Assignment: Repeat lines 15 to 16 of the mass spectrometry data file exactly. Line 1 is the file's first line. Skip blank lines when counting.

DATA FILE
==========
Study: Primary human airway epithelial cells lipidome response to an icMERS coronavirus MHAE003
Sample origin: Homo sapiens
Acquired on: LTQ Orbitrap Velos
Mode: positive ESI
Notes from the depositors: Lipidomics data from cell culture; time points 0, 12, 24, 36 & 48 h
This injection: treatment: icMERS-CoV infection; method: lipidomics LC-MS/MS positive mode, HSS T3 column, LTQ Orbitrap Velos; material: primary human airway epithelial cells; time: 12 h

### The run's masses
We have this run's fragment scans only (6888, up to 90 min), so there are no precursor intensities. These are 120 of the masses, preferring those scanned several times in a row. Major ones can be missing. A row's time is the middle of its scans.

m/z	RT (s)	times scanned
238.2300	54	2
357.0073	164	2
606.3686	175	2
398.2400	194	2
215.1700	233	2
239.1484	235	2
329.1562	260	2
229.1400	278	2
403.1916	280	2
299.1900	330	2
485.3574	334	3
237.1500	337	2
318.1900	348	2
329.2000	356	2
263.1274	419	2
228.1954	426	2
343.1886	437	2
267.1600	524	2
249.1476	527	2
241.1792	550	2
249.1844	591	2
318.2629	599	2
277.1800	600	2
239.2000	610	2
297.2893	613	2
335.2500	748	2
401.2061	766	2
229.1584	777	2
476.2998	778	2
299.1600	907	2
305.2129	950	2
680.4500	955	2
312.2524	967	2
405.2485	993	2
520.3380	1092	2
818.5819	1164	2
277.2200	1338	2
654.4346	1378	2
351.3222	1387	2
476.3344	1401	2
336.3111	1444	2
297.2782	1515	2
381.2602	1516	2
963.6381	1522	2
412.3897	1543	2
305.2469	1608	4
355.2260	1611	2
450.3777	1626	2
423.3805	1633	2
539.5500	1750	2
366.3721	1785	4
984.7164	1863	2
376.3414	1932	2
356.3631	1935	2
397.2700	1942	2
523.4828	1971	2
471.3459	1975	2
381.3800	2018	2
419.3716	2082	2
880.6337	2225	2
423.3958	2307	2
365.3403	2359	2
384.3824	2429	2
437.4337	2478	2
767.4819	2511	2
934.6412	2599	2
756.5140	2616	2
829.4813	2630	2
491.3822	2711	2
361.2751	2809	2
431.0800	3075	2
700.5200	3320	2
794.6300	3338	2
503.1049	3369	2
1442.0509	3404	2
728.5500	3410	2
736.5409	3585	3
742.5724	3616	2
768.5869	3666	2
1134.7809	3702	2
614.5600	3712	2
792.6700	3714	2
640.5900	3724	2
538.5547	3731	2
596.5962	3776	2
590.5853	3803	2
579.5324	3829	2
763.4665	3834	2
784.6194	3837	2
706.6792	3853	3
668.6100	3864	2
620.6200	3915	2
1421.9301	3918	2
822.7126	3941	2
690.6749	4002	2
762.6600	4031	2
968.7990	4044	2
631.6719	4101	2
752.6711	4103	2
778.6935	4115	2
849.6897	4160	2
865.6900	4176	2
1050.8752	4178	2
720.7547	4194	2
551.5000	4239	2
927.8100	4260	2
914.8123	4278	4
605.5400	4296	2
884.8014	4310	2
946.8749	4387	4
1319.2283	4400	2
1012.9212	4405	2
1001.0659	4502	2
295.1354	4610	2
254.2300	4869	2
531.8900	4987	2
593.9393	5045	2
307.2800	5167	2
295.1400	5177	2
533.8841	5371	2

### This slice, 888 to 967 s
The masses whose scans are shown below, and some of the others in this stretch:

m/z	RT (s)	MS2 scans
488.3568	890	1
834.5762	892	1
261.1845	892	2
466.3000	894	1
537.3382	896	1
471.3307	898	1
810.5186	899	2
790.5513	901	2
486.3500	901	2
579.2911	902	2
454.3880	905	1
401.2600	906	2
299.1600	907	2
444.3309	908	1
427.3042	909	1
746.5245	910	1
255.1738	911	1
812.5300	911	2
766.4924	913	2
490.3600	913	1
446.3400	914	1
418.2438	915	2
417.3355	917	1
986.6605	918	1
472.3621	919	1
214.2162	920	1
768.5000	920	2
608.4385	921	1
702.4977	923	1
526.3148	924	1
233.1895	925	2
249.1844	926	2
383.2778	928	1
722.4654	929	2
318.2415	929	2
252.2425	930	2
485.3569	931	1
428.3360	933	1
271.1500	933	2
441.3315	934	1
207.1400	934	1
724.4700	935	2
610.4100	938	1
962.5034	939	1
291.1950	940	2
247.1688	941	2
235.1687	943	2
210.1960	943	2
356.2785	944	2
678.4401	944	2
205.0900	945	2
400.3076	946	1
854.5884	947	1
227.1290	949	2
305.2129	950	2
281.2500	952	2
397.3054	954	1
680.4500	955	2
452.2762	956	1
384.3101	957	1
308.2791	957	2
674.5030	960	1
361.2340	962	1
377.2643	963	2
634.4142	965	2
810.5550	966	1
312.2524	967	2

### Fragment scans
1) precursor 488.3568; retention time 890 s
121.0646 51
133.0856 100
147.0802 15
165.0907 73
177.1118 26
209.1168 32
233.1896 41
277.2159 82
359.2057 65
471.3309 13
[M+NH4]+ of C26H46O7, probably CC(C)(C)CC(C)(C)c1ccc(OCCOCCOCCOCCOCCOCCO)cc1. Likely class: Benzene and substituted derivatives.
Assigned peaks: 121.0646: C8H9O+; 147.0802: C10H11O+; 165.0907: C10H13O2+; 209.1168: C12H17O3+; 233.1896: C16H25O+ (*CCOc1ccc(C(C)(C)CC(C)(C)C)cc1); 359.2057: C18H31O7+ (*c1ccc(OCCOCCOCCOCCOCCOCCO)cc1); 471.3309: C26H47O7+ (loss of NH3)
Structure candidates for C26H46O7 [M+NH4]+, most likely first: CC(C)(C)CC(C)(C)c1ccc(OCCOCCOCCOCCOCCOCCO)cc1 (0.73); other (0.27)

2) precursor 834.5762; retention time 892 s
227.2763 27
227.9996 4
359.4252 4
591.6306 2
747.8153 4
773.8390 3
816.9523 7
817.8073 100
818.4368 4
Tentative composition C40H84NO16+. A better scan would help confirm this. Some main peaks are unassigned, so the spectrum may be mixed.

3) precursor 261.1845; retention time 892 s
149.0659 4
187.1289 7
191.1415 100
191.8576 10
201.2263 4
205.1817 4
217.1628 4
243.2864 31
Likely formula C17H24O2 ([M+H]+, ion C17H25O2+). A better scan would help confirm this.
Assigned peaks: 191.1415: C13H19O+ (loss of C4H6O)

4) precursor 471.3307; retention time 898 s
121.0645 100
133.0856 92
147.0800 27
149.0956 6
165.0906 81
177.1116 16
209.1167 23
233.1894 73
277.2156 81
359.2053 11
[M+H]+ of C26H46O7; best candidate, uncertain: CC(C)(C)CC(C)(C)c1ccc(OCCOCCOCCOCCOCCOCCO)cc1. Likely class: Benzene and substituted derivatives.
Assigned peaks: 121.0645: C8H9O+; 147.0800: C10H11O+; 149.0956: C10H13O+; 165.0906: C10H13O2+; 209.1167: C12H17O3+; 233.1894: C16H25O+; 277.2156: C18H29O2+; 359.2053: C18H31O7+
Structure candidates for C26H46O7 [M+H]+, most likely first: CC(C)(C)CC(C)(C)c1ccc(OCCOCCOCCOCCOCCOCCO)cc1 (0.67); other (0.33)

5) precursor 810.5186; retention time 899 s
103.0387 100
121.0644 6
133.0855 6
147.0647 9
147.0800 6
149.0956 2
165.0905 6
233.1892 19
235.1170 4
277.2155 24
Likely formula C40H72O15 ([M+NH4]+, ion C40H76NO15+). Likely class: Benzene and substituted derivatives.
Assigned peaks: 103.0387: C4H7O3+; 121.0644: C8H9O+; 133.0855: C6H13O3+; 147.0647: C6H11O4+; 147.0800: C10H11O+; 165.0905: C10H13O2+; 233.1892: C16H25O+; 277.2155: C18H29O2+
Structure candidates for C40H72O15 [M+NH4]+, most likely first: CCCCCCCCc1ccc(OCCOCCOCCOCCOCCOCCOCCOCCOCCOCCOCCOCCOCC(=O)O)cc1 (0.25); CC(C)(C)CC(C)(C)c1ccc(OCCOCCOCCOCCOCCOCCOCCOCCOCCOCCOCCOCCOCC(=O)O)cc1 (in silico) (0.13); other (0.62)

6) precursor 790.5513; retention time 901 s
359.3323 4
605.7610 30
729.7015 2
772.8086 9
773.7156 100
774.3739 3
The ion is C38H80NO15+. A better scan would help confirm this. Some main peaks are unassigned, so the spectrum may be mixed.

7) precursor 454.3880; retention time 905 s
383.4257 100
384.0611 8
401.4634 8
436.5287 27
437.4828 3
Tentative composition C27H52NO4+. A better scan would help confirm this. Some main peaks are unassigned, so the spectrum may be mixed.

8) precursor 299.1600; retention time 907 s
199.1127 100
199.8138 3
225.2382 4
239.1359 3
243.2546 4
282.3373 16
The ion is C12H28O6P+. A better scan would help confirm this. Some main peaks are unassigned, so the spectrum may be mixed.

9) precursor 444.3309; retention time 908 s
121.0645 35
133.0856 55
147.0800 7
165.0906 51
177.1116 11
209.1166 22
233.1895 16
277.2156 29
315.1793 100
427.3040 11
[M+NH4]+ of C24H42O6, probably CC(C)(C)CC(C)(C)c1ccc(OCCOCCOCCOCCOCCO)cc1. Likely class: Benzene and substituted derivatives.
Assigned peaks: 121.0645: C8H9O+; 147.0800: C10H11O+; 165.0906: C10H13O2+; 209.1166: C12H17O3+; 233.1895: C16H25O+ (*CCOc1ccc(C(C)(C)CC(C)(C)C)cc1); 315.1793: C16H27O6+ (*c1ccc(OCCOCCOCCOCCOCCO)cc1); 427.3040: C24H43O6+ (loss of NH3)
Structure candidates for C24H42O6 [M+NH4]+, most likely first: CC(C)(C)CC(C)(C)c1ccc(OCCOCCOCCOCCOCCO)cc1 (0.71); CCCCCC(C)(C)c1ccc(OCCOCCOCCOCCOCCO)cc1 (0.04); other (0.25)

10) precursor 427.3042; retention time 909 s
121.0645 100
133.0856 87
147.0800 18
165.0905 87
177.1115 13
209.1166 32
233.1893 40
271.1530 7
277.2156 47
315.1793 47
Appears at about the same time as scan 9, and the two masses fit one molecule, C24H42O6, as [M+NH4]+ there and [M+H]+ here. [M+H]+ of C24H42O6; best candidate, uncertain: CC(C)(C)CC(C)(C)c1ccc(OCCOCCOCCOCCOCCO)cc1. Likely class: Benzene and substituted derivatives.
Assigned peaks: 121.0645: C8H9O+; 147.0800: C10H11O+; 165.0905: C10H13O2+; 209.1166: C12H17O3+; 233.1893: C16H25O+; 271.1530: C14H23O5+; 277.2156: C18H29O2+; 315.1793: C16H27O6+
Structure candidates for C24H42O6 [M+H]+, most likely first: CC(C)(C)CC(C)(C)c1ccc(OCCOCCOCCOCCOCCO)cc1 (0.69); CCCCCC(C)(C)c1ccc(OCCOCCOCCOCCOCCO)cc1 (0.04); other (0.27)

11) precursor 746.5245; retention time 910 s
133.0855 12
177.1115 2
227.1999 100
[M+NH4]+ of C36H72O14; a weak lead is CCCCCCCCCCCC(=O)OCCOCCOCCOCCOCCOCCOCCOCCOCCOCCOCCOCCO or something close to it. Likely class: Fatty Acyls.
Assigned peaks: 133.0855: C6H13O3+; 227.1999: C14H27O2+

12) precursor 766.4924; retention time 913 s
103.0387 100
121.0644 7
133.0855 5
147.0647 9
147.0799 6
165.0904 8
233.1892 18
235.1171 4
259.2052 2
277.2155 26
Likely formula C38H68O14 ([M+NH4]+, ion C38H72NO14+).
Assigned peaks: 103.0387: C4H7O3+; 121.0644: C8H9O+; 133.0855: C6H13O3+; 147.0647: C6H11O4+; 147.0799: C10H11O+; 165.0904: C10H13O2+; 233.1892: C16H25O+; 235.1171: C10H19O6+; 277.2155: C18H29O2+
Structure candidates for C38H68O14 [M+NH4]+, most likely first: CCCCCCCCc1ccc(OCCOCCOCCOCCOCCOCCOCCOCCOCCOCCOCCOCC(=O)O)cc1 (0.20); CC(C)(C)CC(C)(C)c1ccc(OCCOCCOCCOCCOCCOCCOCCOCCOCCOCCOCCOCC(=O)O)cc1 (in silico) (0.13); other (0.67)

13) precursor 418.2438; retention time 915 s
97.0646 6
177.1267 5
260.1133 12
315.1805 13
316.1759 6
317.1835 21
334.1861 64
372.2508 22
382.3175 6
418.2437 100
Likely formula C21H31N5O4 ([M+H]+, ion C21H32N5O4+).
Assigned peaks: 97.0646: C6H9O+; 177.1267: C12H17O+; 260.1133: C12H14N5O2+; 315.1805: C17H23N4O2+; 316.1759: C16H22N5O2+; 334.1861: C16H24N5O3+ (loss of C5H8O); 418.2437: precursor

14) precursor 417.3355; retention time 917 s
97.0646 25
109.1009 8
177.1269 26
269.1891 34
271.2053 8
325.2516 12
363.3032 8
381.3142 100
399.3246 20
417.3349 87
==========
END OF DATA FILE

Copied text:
239.1484	235	2
329.1562	260	2